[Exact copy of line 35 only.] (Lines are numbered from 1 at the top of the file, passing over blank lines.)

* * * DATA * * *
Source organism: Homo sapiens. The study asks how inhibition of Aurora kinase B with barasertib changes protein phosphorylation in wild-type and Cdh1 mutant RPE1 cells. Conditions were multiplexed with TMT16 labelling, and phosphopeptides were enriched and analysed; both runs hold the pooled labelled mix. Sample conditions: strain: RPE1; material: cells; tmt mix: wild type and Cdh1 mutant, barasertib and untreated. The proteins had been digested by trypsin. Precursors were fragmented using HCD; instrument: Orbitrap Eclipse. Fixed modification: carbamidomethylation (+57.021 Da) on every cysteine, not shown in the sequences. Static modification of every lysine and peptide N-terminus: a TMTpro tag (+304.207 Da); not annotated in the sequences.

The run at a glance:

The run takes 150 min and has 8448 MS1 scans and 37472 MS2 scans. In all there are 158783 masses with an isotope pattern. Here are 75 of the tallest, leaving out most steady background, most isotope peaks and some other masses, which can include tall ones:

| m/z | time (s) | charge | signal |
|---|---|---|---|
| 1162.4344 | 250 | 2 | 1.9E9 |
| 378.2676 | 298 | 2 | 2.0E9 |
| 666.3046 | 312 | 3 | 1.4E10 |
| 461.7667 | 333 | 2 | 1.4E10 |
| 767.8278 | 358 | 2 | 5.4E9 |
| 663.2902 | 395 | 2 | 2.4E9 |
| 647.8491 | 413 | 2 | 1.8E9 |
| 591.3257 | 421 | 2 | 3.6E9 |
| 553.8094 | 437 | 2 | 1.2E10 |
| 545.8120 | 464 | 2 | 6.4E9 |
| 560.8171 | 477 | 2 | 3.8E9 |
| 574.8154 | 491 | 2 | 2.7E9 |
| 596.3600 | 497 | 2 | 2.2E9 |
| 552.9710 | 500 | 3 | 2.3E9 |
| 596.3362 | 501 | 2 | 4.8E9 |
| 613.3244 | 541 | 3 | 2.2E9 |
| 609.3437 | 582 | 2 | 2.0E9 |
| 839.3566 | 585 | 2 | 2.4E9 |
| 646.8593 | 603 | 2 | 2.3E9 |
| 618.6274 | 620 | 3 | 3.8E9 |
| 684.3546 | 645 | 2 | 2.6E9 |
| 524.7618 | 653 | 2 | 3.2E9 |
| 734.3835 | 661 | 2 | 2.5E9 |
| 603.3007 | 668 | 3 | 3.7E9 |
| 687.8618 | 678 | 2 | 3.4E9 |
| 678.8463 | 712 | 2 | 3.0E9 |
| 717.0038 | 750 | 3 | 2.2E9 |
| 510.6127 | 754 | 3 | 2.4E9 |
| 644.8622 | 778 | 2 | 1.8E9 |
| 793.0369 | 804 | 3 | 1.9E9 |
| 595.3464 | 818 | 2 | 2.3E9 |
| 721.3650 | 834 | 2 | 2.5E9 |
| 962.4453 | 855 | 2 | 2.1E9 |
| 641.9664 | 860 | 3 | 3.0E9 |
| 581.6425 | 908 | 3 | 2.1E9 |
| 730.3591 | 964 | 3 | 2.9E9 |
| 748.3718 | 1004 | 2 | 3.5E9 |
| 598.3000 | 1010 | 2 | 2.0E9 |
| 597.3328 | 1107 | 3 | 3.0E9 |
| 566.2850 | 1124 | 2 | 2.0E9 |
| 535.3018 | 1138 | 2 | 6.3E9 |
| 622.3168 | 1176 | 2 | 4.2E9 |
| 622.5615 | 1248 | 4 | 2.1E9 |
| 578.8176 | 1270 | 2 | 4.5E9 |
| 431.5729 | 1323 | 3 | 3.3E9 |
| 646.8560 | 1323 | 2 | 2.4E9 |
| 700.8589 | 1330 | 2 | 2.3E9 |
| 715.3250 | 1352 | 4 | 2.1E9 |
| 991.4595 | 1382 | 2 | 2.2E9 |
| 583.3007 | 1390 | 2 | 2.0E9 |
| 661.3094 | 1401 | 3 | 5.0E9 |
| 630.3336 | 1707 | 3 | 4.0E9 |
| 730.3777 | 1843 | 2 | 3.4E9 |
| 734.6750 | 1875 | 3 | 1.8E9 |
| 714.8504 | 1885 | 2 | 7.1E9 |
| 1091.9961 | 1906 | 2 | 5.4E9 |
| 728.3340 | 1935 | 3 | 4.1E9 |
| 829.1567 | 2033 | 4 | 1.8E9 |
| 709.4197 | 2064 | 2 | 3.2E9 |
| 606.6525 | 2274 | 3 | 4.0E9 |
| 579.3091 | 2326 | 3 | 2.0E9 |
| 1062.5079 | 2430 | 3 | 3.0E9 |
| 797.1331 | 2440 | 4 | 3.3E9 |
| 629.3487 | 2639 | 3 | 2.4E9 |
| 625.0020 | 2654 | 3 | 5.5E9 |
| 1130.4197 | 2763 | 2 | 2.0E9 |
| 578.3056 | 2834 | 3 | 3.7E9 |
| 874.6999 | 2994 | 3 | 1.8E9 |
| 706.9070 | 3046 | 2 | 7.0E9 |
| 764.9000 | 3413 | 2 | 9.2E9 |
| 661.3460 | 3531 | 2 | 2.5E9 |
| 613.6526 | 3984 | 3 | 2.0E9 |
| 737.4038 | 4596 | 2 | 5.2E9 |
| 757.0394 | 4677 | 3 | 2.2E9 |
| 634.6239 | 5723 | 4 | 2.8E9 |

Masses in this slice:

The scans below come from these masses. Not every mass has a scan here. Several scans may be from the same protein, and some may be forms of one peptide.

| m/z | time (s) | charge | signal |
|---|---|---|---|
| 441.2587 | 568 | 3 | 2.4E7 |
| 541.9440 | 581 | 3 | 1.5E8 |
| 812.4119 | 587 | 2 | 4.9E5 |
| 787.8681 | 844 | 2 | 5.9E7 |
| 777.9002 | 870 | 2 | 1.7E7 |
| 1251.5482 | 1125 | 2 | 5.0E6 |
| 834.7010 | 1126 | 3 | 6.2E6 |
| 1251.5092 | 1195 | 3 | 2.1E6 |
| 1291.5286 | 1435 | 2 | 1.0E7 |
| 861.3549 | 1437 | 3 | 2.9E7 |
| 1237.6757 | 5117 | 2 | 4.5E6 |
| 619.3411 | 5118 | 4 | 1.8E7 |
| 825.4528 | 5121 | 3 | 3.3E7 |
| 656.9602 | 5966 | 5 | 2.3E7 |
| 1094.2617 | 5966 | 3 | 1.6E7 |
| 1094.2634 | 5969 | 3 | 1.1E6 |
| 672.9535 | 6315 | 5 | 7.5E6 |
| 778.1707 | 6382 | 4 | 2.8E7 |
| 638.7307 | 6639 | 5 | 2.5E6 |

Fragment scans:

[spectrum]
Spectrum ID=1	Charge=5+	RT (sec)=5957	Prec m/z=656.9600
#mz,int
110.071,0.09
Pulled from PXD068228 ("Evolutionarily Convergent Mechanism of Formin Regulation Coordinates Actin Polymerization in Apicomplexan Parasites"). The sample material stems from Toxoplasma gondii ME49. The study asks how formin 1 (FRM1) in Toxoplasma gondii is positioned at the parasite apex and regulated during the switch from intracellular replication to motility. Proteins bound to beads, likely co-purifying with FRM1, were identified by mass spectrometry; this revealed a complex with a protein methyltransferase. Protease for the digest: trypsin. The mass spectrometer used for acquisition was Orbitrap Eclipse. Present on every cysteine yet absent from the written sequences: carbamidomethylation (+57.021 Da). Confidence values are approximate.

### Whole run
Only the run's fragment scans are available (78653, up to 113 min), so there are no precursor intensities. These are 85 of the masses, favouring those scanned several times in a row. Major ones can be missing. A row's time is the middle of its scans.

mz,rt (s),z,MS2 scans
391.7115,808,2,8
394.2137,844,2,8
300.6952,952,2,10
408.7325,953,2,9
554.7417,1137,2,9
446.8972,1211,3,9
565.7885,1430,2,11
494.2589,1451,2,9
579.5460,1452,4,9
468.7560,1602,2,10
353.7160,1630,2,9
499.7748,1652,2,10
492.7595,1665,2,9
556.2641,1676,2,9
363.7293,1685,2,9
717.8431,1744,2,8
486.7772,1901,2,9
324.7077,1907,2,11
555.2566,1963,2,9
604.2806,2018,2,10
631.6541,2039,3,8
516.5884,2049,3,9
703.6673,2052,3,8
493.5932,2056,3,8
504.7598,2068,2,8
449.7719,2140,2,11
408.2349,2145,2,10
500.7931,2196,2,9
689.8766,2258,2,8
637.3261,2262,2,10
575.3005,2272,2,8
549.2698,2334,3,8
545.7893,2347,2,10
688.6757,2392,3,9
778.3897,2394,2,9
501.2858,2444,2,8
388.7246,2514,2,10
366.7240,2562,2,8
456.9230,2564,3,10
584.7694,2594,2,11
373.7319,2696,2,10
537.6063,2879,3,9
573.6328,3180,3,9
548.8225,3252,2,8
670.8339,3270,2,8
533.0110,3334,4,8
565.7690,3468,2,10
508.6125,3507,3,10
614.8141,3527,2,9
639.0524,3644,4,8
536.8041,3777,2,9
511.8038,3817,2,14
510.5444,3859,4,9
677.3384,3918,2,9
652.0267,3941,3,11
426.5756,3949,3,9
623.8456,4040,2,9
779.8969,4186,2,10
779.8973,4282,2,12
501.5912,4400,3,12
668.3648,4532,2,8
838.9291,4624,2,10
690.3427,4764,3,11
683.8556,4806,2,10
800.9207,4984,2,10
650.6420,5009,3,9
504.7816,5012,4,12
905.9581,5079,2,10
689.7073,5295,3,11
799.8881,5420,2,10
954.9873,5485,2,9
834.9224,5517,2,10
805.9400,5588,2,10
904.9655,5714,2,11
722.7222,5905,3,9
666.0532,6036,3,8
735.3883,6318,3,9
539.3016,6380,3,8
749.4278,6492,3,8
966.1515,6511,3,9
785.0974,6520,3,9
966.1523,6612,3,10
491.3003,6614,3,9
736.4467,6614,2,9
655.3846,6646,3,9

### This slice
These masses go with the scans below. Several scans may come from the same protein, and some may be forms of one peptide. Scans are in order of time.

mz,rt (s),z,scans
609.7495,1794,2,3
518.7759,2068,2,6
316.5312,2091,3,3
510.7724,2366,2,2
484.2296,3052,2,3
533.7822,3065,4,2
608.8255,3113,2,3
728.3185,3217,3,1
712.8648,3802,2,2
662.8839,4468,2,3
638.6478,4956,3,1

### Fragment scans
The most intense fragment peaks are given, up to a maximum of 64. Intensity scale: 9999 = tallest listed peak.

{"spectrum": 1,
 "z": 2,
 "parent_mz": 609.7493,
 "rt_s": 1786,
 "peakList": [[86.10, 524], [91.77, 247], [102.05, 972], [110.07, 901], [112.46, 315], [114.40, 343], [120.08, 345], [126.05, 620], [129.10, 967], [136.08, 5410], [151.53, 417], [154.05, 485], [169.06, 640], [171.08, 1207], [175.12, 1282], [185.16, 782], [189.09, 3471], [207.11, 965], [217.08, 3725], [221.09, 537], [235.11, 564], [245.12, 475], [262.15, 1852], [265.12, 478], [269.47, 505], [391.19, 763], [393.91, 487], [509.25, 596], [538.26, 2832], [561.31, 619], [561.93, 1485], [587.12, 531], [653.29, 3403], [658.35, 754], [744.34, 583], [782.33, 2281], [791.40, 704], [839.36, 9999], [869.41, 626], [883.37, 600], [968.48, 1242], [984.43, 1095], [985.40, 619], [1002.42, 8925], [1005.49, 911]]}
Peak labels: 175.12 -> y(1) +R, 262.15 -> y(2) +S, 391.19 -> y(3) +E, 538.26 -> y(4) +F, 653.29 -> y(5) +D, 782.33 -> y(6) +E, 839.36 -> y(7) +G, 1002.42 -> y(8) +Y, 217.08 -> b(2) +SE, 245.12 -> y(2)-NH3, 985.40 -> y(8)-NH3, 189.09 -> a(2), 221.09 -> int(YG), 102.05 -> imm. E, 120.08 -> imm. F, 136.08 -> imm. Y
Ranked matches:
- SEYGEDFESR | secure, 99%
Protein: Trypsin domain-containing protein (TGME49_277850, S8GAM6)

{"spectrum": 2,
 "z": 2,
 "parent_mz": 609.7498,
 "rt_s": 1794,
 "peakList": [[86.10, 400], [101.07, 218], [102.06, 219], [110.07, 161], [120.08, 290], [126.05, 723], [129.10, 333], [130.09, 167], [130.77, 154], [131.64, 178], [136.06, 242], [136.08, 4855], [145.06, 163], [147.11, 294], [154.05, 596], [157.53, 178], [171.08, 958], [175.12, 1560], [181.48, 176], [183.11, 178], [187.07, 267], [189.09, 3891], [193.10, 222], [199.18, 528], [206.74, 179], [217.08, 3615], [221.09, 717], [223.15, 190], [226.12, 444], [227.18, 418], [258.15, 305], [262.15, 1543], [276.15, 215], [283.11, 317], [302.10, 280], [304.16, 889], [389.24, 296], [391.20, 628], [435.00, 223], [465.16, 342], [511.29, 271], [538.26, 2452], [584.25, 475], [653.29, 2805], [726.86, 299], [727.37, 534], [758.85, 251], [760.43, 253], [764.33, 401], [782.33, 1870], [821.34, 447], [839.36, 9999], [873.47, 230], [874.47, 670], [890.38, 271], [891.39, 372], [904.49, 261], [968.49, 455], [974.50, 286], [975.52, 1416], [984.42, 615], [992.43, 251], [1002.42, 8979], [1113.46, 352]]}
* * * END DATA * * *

| 793.0369 | 804 | 3 | 1.9E9 |